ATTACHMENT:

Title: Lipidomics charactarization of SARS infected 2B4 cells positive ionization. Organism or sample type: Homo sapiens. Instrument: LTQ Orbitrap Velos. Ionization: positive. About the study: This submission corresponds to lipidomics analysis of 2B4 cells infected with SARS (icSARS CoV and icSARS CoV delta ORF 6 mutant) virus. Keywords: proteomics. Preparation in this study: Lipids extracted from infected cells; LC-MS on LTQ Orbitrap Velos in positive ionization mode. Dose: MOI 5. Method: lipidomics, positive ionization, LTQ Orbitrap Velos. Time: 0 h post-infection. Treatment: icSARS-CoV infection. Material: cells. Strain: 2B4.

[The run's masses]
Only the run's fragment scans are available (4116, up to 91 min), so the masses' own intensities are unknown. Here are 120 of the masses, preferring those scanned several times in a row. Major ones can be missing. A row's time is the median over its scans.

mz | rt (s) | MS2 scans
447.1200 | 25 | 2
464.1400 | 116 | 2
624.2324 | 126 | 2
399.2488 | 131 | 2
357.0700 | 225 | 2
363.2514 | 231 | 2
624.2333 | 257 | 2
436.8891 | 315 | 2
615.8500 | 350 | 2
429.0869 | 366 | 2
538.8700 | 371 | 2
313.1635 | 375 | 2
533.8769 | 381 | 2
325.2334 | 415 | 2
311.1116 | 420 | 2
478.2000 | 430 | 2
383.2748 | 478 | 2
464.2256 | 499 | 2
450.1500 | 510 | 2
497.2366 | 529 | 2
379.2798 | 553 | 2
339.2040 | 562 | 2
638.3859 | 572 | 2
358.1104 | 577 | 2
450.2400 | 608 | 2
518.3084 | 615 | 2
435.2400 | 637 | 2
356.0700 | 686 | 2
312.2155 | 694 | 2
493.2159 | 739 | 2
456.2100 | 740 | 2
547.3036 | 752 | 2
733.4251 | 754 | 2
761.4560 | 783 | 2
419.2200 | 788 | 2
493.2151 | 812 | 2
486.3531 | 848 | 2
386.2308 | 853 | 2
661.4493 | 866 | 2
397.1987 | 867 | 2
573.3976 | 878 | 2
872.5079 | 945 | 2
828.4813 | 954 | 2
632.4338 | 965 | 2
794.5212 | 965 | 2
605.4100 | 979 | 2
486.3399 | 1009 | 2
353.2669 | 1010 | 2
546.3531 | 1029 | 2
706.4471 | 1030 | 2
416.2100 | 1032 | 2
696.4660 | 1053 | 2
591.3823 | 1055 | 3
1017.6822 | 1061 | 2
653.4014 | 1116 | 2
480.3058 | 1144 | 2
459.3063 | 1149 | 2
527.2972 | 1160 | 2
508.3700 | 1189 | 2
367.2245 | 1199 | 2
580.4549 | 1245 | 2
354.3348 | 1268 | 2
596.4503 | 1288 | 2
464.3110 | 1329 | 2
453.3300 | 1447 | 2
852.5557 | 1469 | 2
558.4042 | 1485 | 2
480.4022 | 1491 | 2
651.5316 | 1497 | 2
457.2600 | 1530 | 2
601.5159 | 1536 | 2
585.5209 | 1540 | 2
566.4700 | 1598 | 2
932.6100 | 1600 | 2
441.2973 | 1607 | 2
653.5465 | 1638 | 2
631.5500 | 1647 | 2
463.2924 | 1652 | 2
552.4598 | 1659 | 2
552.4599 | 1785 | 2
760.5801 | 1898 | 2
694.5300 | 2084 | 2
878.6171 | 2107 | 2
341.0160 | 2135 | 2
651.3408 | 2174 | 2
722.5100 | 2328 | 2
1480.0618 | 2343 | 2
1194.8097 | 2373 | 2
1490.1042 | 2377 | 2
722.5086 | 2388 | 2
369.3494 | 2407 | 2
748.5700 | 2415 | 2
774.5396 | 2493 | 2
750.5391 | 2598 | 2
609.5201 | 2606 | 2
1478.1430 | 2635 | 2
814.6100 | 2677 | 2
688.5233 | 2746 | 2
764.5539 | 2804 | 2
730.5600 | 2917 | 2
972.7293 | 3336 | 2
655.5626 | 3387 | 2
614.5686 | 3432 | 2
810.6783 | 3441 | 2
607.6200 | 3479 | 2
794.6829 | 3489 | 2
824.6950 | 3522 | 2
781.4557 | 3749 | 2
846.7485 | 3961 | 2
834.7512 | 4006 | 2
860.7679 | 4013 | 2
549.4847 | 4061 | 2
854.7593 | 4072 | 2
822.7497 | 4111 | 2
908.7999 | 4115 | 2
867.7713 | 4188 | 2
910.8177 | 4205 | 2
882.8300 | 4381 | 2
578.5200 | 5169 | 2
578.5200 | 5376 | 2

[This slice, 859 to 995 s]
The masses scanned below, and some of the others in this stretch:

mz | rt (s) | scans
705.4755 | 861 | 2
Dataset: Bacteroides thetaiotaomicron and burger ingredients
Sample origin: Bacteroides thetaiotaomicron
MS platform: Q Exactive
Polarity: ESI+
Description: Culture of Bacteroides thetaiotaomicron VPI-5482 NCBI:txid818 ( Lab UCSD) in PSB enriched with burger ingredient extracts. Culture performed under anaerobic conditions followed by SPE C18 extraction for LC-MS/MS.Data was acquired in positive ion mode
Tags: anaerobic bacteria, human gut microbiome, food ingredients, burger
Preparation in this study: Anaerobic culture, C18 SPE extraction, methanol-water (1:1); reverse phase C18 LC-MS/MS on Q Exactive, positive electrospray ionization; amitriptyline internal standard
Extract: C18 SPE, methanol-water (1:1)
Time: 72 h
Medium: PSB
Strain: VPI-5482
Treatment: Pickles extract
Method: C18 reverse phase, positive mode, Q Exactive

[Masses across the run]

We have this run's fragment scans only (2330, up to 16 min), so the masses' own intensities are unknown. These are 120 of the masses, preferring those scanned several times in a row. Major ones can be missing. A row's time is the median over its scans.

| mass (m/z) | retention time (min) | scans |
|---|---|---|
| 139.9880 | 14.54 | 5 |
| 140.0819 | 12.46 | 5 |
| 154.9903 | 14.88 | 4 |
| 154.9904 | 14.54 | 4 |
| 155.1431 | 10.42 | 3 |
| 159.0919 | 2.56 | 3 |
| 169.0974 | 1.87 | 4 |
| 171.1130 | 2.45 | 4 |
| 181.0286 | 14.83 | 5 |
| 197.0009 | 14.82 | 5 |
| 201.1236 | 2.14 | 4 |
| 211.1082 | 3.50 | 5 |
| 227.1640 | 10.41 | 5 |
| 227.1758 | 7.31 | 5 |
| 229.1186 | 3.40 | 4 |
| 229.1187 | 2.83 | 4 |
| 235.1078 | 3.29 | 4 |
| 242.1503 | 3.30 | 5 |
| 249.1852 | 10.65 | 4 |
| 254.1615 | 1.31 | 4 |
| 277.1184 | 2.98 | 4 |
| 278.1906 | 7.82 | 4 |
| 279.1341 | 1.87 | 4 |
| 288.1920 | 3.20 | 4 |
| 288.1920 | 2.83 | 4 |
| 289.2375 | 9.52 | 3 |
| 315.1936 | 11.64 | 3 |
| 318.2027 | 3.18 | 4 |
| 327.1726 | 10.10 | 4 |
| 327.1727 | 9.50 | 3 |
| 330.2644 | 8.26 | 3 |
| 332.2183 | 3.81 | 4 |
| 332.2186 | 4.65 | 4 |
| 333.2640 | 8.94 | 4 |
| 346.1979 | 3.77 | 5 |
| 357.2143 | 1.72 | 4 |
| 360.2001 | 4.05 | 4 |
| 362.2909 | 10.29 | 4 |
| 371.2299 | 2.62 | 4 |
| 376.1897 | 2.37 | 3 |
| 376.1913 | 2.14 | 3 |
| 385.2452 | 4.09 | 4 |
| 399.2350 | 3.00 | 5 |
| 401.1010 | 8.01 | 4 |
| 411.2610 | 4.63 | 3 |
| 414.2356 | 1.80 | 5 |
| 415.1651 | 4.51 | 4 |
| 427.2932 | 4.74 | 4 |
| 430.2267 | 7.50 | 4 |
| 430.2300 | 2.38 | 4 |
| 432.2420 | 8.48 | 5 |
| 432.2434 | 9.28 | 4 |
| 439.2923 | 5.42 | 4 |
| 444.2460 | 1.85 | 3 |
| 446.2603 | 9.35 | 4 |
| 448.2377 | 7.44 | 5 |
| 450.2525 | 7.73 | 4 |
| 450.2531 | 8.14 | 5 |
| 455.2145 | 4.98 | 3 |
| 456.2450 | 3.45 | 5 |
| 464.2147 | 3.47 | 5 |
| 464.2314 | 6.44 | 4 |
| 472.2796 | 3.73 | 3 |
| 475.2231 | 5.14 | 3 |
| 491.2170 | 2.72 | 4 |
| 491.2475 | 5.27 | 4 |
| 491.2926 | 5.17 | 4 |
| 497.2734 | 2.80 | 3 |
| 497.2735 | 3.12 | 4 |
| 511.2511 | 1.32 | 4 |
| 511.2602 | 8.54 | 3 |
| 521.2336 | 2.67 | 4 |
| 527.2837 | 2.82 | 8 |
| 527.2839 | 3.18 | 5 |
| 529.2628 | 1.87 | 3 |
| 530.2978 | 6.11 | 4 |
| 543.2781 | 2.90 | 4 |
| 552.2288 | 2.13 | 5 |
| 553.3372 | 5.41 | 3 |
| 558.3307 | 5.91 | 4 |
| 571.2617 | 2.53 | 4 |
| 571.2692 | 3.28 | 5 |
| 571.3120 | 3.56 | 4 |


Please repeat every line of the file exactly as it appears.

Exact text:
Title: Lipidomics charactarization of SARS infected 2B4 cells positive ionization. Organism or sample type: Homo sapiens. Instrument: LTQ Orbitrap Velos. Ionization: positive. About the study: This submission corresponds to lipidomics analysis of 2B4 cells infected with SARS (icSARS CoV and icSARS CoV delta ORF 6 mutant) virus. Keywords: proteomics. Preparation in this study: Lipids extracted from infected cells; LC-MS on LTQ Orbitrap Velos in positive ionization mode. Dose: MOI 5. Method: lipidomics, positive ionization, LTQ Orbitrap Velos. Time: 0 h post-infection. Treatment: icSARS-CoV infection. Material: cells. Strain: 2B4.

[The run's masses]
Only the run's fragment scans are available (4116, up to 91 min), so the masses' own intensities are unknown. Here are 120 of the masses, preferring those scanned several times in a row. Major ones can be missing. A row's time is the median over its scans.

mz | rt (s) | MS2 scans
447.1200 | 25 | 2
464.1400 | 116 | 2
624.2324 | 126 | 2
399.2488 | 131 | 2
357.0700 | 225 | 2
363.2514 | 231 | 2
624.2333 | 257 | 2
436.8891 | 315 | 2
615.8500 | 350 | 2
429.0869 | 366 | 2
538.8700 | 371 | 2
313.1635 | 375 | 2
533.8769 | 381 | 2
325.2334 | 415 | 2
311.1116 | 420 | 2
478.2000 | 430 | 2
383.2748 | 478 | 2
464.2256 | 499 | 2
450.1500 | 510 | 2
497.2366 | 529 | 2
379.2798 | 553 | 2
339.2040 | 562 | 2
638.3859 | 572 | 2
358.1104 | 577 | 2
450.2400 | 608 | 2
518.3084 | 615 | 2
435.2400 | 637 | 2
356.0700 | 686 | 2
312.2155 | 694 | 2
493.2159 | 739 | 2
456.2100 | 740 | 2
547.3036 | 752 | 2
733.4251 | 754 | 2
761.4560 | 783 | 2
419.2200 | 788 | 2
493.2151 | 812 | 2
486.3531 | 848 | 2
386.2308 | 853 | 2
661.4493 | 866 | 2
397.1987 | 867 | 2
573.3976 | 878 | 2
872.5079 | 945 | 2
828.4813 | 954 | 2
632.4338 | 965 | 2
794.5212 | 965 | 2
605.4100 | 979 | 2
486.3399 | 1009 | 2
353.2669 | 1010 | 2
546.3531 | 1029 | 2
706.4471 | 1030 | 2
416.2100 | 1032 | 2
696.4660 | 1053 | 2
591.3823 | 1055 | 3
1017.6822 | 1061 | 2
653.4014 | 1116 | 2
480.3058 | 1144 | 2
459.3063 | 1149 | 2
527.2972 | 1160 | 2
508.3700 | 1189 | 2
367.2245 | 1199 | 2
580.4549 | 1245 | 2
354.3348 | 1268 | 2
596.4503 | 1288 | 2
464.3110 | 1329 | 2
453.3300 | 1447 | 2
852.5557 | 1469 | 2
558.4042 | 1485 | 2
480.4022 | 1491 | 2
651.5316 | 1497 | 2
457.2600 | 1530 | 2
601.5159 | 1536 | 2
585.5209 | 1540 | 2
566.4700 | 1598 | 2
932.6100 | 1600 | 2
441.2973 | 1607 | 2
653.5465 | 1638 | 2
631.5500 | 1647 | 2
463.2924 | 1652 | 2
552.4598 | 1659 | 2
552.4599 | 1785 | 2
760.5801 | 1898 | 2
694.5300 | 2084 | 2
878.6171 | 2107 | 2
341.0160 | 2135 | 2
651.3408 | 2174 | 2
722.5100 | 2328 | 2
1480.0618 | 2343 | 2
1194.8097 | 2373 | 2
1490.1042 | 2377 | 2
722.5086 | 2388 | 2
369.3494 | 2407 | 2
748.5700 | 2415 | 2
774.5396 | 2493 | 2
750.5391 | 2598 | 2
609.5201 | 2606 | 2
1478.1430 | 2635 | 2
814.6100 | 2677 | 2
688.5233 | 2746 | 2
764.5539 | 2804 | 2
730.5600 | 2917 | 2
972.7293 | 3336 | 2
655.5626 | 3387 | 2
614.5686 | 3432 | 2
810.6783 | 3441 | 2
607.6200 | 3479 | 2
794.6829 | 3489 | 2
824.6950 | 3522 | 2
781.4557 | 3749 | 2
846.7485 | 3961 | 2
834.7512 | 4006 | 2
860.7679 | 4013 | 2
549.4847 | 4061 | 2
854.7593 | 4072 | 2
822.7497 | 4111 | 2
908.7999 | 4115 | 2
867.7713 | 4188 | 2
910.8177 | 4205 | 2
882.8300 | 4381 | 2
578.5200 | 5169 | 2
578.5200 | 5376 | 2

[This slice, 859 to 995 s]
The masses scanned below, and some of the others in this stretch:

mz | rt (s) | scans
705.4755 | 861 | 2
Dataset: Bacteroides thetaiotaomicron and burger ingredients
Sample origin: Bacteroides thetaiotaomicron
MS platform: Q Exactive
Polarity: ESI+
Description: Culture of Bacteroides thetaiotaomicron VPI-5482 NCBI:txid818 ( Lab UCSD) in PSB enriched with burger ingredient extracts. Culture performed under anaerobic conditions followed by SPE C18 extraction for LC-MS/MS.Data was acquired in positive ion mode
Tags: anaerobic bacteria, human gut microbiome, food ingredients, burger
Preparation in this study: Anaerobic culture, C18 SPE extraction, methanol-water (1:1); reverse phase C18 LC-MS/MS on Q Exactive, positive electrospray ionization; amitriptyline internal standard
Extract: C18 SPE, methanol-water (1:1)
Time: 72 h
Medium: PSB
Strain: VPI-5482
Treatment: Pickles extract
Method: C18 reverse phase, positive mode, Q Exactive

[Masses across the run]

We have this run's fragment scans only (2330, up to 16 min), so the masses' own intensities are unknown. These are 120 of the masses, preferring those scanned several times in a row. Major ones can be missing. A row's time is the median over its scans.

| mass (m/z) | retention time (min) | scans |
|---|---|---|
| 139.9880 | 14.54 | 5 |
| 140.0819 | 12.46 | 5 |
| 154.9903 | 14.88 | 4 |
| 154.9904 | 14.54 | 4 |
| 155.1431 | 10.42 | 3 |
| 159.0919 | 2.56 | 3 |
| 169.0974 | 1.87 | 4 |
| 171.1130 | 2.45 | 4 |
| 181.0286 | 14.83 | 5 |
| 197.0009 | 14.82 | 5 |
| 201.1236 | 2.14 | 4 |
| 211.1082 | 3.50 | 5 |
| 227.1640 | 10.41 | 5 |
| 227.1758 | 7.31 | 5 |
| 229.1186 | 3.40 | 4 |
| 229.1187 | 2.83 | 4 |
| 235.1078 | 3.29 | 4 |
| 242.1503 | 3.30 | 5 |
| 249.1852 | 10.65 | 4 |
| 254.1615 | 1.31 | 4 |
| 277.1184 | 2.98 | 4 |
| 278.1906 | 7.82 | 4 |
| 279.1341 | 1.87 | 4 |
| 288.1920 | 3.20 | 4 |
| 288.1920 | 2.83 | 4 |
| 289.2375 | 9.52 | 3 |
| 315.1936 | 11.64 | 3 |
| 318.2027 | 3.18 | 4 |
| 327.1726 | 10.10 | 4 |
| 327.1727 | 9.50 | 3 |
| 330.2644 | 8.26 | 3 |
| 332.2183 | 3.81 | 4 |
| 332.2186 | 4.65 | 4 |
| 333.2640 | 8.94 | 4 |
| 346.1979 | 3.77 | 5 |
| 357.2143 | 1.72 | 4 |
| 360.2001 | 4.05 | 4 |
| 362.2909 | 10.29 | 4 |
| 371.2299 | 2.62 | 4 |
| 376.1897 | 2.37 | 3 |
| 376.1913 | 2.14 | 3 |
| 385.2452 | 4.09 | 4 |
| 399.2350 | 3.00 | 5 |
| 401.1010 | 8.01 | 4 |
| 411.2610 | 4.63 | 3 |
| 414.2356 | 1.80 | 5 |
| 415.1651 | 4.51 | 4 |
| 427.2932 | 4.74 | 4 |
| 430.2267 | 7.50 | 4 |
| 430.2300 | 2.38 | 4 |
| 432.2420 | 8.48 | 5 |
| 432.2434 | 9.28 | 4 |
| 439.2923 | 5.42 | 4 |
| 444.2460 | 1.85 | 3 |
| 446.2603 | 9.35 | 4 |
| 448.2377 | 7.44 | 5 |
| 450.2525 | 7.73 | 4 |
| 450.2531 | 8.14 | 5 |
| 455.2145 | 4.98 | 3 |
| 456.2450 | 3.45 | 5 |
| 464.2147 | 3.47 | 5 |
| 464.2314 | 6.44 | 4 |
| 472.2796 | 3.73 | 3 |
| 475.2231 | 5.14 | 3 |
| 491.2170 | 2.72 | 4 |
| 491.2475 | 5.27 | 4 |
| 491.2926 | 5.17 | 4 |
| 497.2734 | 2.80 | 3 |
| 497.2735 | 3.12 | 4 |
| 511.2511 | 1.32 | 4 |
| 511.2602 | 8.54 | 3 |
| 521.2336 | 2.67 | 4 |
| 527.2837 | 2.82 | 8 |
| 527.2839 | 3.18 | 5 |
| 529.2628 | 1.87 | 3 |
| 530.2978 | 6.11 | 4 |
| 543.2781 | 2.90 | 4 |
| 552.2288 | 2.13 | 5 |
| 553.3372 | 5.41 | 3 |
| 558.3307 | 5.91 | 4 |
| 571.2617 | 2.53 | 4 |
| 571.2692 | 3.28 | 5 |
| 571.3120 | 3.56 | 4 |